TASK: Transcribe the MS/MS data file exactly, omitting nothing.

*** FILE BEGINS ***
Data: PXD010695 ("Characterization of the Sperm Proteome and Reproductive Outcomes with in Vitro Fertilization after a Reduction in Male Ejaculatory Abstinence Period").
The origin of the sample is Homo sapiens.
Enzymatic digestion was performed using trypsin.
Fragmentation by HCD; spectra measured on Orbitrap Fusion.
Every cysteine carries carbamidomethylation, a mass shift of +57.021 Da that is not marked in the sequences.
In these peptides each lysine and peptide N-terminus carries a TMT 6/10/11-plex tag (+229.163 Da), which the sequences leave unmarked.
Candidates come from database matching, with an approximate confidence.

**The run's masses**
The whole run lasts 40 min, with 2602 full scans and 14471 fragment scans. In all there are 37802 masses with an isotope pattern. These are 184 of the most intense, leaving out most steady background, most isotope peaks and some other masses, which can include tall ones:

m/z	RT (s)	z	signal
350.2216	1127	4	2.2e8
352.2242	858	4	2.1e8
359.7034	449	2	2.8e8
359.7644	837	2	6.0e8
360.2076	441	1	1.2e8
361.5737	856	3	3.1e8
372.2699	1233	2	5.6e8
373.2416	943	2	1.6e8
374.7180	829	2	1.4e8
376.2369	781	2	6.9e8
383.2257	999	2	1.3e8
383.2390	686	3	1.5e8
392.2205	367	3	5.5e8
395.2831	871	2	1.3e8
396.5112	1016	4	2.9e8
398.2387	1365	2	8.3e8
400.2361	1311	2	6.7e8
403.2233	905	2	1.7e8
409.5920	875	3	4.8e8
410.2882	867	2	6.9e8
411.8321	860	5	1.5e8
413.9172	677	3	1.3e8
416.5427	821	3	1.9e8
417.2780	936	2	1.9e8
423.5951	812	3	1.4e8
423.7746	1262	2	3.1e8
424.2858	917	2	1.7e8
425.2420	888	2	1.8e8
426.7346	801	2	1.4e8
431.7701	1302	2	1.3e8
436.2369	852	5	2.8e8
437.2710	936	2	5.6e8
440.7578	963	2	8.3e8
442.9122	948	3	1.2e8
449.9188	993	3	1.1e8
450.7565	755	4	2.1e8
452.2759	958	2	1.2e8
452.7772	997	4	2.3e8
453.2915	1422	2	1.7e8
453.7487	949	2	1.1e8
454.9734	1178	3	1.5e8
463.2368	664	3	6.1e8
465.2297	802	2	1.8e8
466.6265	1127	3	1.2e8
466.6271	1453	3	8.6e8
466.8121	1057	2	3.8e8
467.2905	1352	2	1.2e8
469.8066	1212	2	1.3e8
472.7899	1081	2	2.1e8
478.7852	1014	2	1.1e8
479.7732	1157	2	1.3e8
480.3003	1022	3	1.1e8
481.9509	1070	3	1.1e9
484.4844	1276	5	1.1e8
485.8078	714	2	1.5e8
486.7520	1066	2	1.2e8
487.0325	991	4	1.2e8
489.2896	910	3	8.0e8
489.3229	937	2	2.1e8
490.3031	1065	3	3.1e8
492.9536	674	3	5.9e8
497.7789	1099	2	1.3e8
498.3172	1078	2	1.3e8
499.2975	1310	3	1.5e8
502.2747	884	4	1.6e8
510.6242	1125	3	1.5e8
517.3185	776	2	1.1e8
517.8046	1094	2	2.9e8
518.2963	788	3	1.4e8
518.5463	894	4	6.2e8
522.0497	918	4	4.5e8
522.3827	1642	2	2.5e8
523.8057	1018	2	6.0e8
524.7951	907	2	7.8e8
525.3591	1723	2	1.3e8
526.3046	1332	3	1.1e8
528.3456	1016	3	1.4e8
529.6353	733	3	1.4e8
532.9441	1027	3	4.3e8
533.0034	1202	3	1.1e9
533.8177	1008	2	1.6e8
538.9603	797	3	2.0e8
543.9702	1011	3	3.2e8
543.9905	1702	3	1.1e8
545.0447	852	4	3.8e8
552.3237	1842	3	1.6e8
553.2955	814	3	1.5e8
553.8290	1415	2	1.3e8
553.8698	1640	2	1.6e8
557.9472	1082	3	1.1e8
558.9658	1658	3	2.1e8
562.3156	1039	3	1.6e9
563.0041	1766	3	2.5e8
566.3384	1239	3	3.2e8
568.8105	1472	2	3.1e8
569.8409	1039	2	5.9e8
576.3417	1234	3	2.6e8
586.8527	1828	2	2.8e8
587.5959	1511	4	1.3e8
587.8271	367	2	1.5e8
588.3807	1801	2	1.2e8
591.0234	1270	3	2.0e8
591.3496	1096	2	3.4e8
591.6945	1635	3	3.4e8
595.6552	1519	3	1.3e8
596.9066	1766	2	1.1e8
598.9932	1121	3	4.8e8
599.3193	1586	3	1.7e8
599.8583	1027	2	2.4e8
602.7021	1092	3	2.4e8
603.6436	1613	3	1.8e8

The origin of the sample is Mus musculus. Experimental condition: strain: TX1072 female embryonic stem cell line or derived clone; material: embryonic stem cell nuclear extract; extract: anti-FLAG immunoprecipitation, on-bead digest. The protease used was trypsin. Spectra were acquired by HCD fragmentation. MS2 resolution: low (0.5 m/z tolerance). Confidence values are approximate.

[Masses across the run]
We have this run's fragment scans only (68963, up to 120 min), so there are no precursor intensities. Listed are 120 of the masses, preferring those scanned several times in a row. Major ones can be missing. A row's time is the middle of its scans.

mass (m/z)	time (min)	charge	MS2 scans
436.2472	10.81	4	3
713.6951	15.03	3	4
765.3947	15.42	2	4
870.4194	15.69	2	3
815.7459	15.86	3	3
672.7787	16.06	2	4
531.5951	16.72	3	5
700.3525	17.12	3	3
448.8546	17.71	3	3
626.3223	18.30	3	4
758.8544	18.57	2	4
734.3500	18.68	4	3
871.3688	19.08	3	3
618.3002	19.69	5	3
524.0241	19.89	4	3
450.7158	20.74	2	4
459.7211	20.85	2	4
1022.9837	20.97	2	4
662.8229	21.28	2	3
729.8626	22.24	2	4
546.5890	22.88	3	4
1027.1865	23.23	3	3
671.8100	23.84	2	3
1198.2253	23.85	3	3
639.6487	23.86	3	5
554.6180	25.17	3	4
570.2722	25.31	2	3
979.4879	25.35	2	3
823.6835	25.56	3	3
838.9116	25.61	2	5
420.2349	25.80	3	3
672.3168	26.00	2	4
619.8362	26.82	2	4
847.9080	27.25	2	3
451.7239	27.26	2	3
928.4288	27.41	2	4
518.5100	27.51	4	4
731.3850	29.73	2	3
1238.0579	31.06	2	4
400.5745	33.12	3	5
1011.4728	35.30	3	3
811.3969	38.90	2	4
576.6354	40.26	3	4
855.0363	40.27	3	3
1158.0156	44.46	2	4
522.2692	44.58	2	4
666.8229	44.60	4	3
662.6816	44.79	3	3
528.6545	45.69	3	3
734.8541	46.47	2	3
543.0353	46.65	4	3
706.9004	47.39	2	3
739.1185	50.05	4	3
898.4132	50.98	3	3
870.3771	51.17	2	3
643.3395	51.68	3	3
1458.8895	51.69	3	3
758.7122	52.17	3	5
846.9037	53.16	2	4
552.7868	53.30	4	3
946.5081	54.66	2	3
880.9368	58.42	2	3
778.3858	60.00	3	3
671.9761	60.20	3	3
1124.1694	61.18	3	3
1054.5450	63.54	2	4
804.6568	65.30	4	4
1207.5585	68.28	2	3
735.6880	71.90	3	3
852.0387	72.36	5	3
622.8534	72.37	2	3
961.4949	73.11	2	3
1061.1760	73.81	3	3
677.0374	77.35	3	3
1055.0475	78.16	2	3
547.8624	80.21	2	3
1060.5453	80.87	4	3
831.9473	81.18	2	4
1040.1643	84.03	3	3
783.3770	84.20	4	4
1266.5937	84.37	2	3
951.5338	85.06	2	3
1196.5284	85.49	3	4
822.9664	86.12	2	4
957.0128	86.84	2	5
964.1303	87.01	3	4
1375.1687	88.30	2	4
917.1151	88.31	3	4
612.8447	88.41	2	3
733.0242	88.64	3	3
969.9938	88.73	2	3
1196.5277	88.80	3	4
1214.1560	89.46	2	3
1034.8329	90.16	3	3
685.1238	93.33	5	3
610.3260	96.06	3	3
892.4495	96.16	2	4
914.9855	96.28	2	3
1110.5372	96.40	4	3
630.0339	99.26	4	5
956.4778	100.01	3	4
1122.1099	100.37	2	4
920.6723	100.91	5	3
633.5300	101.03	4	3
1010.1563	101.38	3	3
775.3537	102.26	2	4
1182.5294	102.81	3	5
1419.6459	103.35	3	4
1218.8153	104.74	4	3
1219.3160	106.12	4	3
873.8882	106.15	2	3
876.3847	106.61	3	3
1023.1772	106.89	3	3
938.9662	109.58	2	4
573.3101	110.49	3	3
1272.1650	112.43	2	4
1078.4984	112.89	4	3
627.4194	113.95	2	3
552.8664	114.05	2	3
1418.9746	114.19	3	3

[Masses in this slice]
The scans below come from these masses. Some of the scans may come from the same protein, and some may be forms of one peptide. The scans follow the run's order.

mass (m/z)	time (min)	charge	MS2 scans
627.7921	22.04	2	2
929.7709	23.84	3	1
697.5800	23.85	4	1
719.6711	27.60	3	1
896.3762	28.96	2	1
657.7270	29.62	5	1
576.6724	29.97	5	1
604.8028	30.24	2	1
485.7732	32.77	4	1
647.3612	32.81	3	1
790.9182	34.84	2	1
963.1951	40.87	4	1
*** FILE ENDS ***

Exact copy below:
Data: PXD010695 ("Characterization of the Sperm Proteome and Reproductive Outcomes with in Vitro Fertilization after a Reduction in Male Ejaculatory Abstinence Period").
The origin of the sample is Homo sapiens.
Enzymatic digestion was performed using trypsin.
Fragmentation by HCD; spectra measured on Orbitrap Fusion.
Every cysteine carries carbamidomethylation, a mass shift of +57.021 Da that is not marked in the sequences.
In these peptides each lysine and peptide N-terminus carries a TMT 6/10/11-plex tag (+229.163 Da), which the sequences leave unmarked.
Candidates come from database matching, with an approximate confidence.

**The run's masses**
The whole run lasts 40 min, with 2602 full scans and 14471 fragment scans. In all there are 37802 masses with an isotope pattern. These are 184 of the most intense, leaving out most steady background, most isotope peaks and some other masses, which can include tall ones:

m/z	RT (s)	z	signal
350.2216	1127	4	2.2e8
352.2242	858	4	2.1e8
359.7034	449	2	2.8e8
359.7644	837	2	6.0e8
360.2076	441	1	1.2e8
361.5737	856	3	3.1e8
372.2699	1233	2	5.6e8
373.2416	943	2	1.6e8
374.7180	829	2	1.4e8
376.2369	781	2	6.9e8
383.2257	999	2	1.3e8
383.2390	686	3	1.5e8
392.2205	367	3	5.5e8
395.2831	871	2	1.3e8
396.5112	1016	4	2.9e8
398.2387	1365	2	8.3e8
400.2361	1311	2	6.7e8
403.2233	905	2	1.7e8
409.5920	875	3	4.8e8
410.2882	867	2	6.9e8
411.8321	860	5	1.5e8
413.9172	677	3	1.3e8
416.5427	821	3	1.9e8
417.2780	936	2	1.9e8
423.5951	812	3	1.4e8
423.7746	1262	2	3.1e8
424.2858	917	2	1.7e8
425.2420	888	2	1.8e8
426.7346	801	2	1.4e8
431.7701	1302	2	1.3e8
436.2369	852	5	2.8e8
437.2710	936	2	5.6e8
440.7578	963	2	8.3e8
442.9122	948	3	1.2e8
449.9188	993	3	1.1e8
450.7565	755	4	2.1e8
452.2759	958	2	1.2e8
452.7772	997	4	2.3e8
453.2915	1422	2	1.7e8
453.7487	949	2	1.1e8
454.9734	1178	3	1.5e8
463.2368	664	3	6.1e8
465.2297	802	2	1.8e8
466.6265	1127	3	1.2e8
466.6271	1453	3	8.6e8
466.8121	1057	2	3.8e8
467.2905	1352	2	1.2e8
469.8066	1212	2	1.3e8
472.7899	1081	2	2.1e8
478.7852	1014	2	1.1e8
479.7732	1157	2	1.3e8
480.3003	1022	3	1.1e8
481.9509	1070	3	1.1e9
484.4844	1276	5	1.1e8
485.8078	714	2	1.5e8
486.7520	1066	2	1.2e8
487.0325	991	4	1.2e8
489.2896	910	3	8.0e8
489.3229	937	2	2.1e8
490.3031	1065	3	3.1e8
492.9536	674	3	5.9e8
497.7789	1099	2	1.3e8
498.3172	1078	2	1.3e8
499.2975	1310	3	1.5e8
502.2747	884	4	1.6e8
510.6242	1125	3	1.5e8
517.3185	776	2	1.1e8
517.8046	1094	2	2.9e8
518.2963	788	3	1.4e8
518.5463	894	4	6.2e8
522.0497	918	4	4.5e8
522.3827	1642	2	2.5e8
523.8057	1018	2	6.0e8
524.7951	907	2	7.8e8
525.3591	1723	2	1.3e8
526.3046	1332	3	1.1e8
528.3456	1016	3	1.4e8
529.6353	733	3	1.4e8
532.9441	1027	3	4.3e8
533.0034	1202	3	1.1e9
533.8177	1008	2	1.6e8
538.9603	797	3	2.0e8
543.9702	1011	3	3.2e8
543.9905	1702	3	1.1e8
545.0447	852	4	3.8e8
552.3237	1842	3	1.6e8
553.2955	814	3	1.5e8
553.8290	1415	2	1.3e8
553.8698	1640	2	1.6e8
557.9472	1082	3	1.1e8
558.9658	1658	3	2.1e8
562.3156	1039	3	1.6e9
563.0041	1766	3	2.5e8
566.3384	1239	3	3.2e8
568.8105	1472	2	3.1e8
569.8409	1039	2	5.9e8
576.3417	1234	3	2.6e8
586.8527	1828	2	2.8e8
587.5959	1511	4	1.3e8
587.8271	367	2	1.5e8
588.3807	1801	2	1.2e8
591.0234	1270	3	2.0e8
591.3496	1096	2	3.4e8
591.6945	1635	3	3.4e8
595.6552	1519	3	1.3e8
596.9066	1766	2	1.1e8
598.9932	1121	3	4.8e8
599.3193	1586	3	1.7e8
599.8583	1027	2	2.4e8
602.7021	1092	3	2.4e8
603.6436	1613	3	1.8e8

The origin of the sample is Mus musculus. Experimental condition: strain: TX1072 female embryonic stem cell line or derived clone; material: embryonic stem cell nuclear extract; extract: anti-FLAG immunoprecipitation, on-bead digest. The protease used was trypsin. Spectra were acquired by HCD fragmentation. MS2 resolution: low (0.5 m/z tolerance). Confidence values are approximate.

[Masses across the run]
We have this run's fragment scans only (68963, up to 120 min), so there are no precursor intensities. Listed are 120 of the masses, preferring those scanned several times in a row. Major ones can be missing. A row's time is the middle of its scans.

mass (m/z)	time (min)	charge	MS2 scans
436.2472	10.81	4	3
713.6951	15.03	3	4
765.3947	15.42	2	4
870.4194	15.69	2	3
815.7459	15.86	3	3
672.7787	16.06	2	4
531.5951	16.72	3	5
700.3525	17.12	3	3
448.8546	17.71	3	3
626.3223	18.30	3	4
758.8544	18.57	2	4
734.3500	18.68	4	3
871.3688	19.08	3	3
618.3002	19.69	5	3
524.0241	19.89	4	3
450.7158	20.74	2	4
459.7211	20.85	2	4
1022.9837	20.97	2	4
662.8229	21.28	2	3
729.8626	22.24	2	4
546.5890	22.88	3	4
1027.1865	23.23	3	3
671.8100	23.84	2	3
1198.2253	23.85	3	3
639.6487	23.86	3	5
554.6180	25.17	3	4
570.2722	25.31	2	3
979.4879	25.35	2	3
823.6835	25.56	3	3
838.9116	25.61	2	5
420.2349	25.80	3	3
672.3168	26.00	2	4
619.8362	26.82	2	4
847.9080	27.25	2	3
451.7239	27.26	2	3
928.4288	27.41	2	4
518.5100	27.51	4	4
731.3850	29.73	2	3
1238.0579	31.06	2	4
400.5745	33.12	3	5
1011.4728	35.30	3	3
811.3969	38.90	2	4
576.6354	40.26	3	4
855.0363	40.27	3	3
1158.0156	44.46	2	4
522.2692	44.58	2	4
666.8229	44.60	4	3
662.6816	44.79	3	3
528.6545	45.69	3	3
734.8541	46.47	2	3
543.0353	46.65	4	3
706.9004	47.39	2	3
739.1185	50.05	4	3
898.4132	50.98	3	3
870.3771	51.17	2	3
643.3395	51.68	3	3
1458.8895	51.69	3	3
758.7122	52.17	3	5
846.9037	53.16	2	4
552.7868	53.30	4	3
946.5081	54.66	2	3
880.9368	58.42	2	3
778.3858	60.00	3	3
671.9761	60.20	3	3
1124.1694	61.18	3	3
1054.5450	63.54	2	4
804.6568	65.30	4	4
1207.5585	68.28	2	3
735.6880	71.90	3	3
852.0387	72.36	5	3
622.8534	72.37	2	3
961.4949	73.11	2	3
1061.1760	73.81	3	3
677.0374	77.35	3	3
1055.0475	78.16	2	3
547.8624	80.21	2	3
1060.5453	80.87	4	3
831.9473	81.18	2	4
1040.1643	84.03	3	3
783.3770	84.20	4	4
1266.5937	84.37	2	3
951.5338	85.06	2	3
1196.5284	85.49	3	4
822.9664	86.12	2	4
957.0128	86.84	2	5
964.1303	87.01	3	4
1375.1687	88.30	2	4
917.1151	88.31	3	4
612.8447	88.41	2	3
733.0242	88.64	3	3
969.9938	88.73	2	3
1196.5277	88.80	3	4
1214.1560	89.46	2	3
1034.8329	90.16	3	3
685.1238	93.33	5	3
610.3260	96.06	3	3
892.4495	96.16	2	4
914.9855	96.28	2	3
1110.5372	96.40	4	3
630.0339	99.26	4	5
956.4778	100.01	3	4
1122.1099	100.37	2	4
920.6723	100.91	5	3
633.5300	101.03	4	3
1010.1563	101.38	3	3
775.3537	102.26	2	4
1182.5294	102.81	3	5
1419.6459	103.35	3	4
1218.8153	104.74	4	3
1219.3160	106.12	4	3
873.8882	106.15	2	3
876.3847	106.61	3	3
1023.1772	106.89	3	3
938.9662	109.58	2	4
573.3101	110.49	3	3
1272.1650	112.43	2	4
1078.4984	112.89	4	3
627.4194	113.95	2	3
552.8664	114.05	2	3
1418.9746	114.19	3	3

[Masses in this slice]
The scans below come from these masses. Some of the scans may come from the same protein, and some may be forms of one peptide. The scans follow the run's order.

mass (m/z)	time (min)	charge	MS2 scans
627.7921	22.04	2	2
929.7709	23.84	3	1
697.5800	23.85	4	1
719.6711	27.60	3	1
896.3762	28.96	2	1
657.7270	29.62	5	1
576.6724	29.97	5	1
604.8028	30.24	2	1
485.7732	32.77	4	1
647.3612	32.81	3	1
790.9182	34.84	2	1
963.1951	40.87	4	1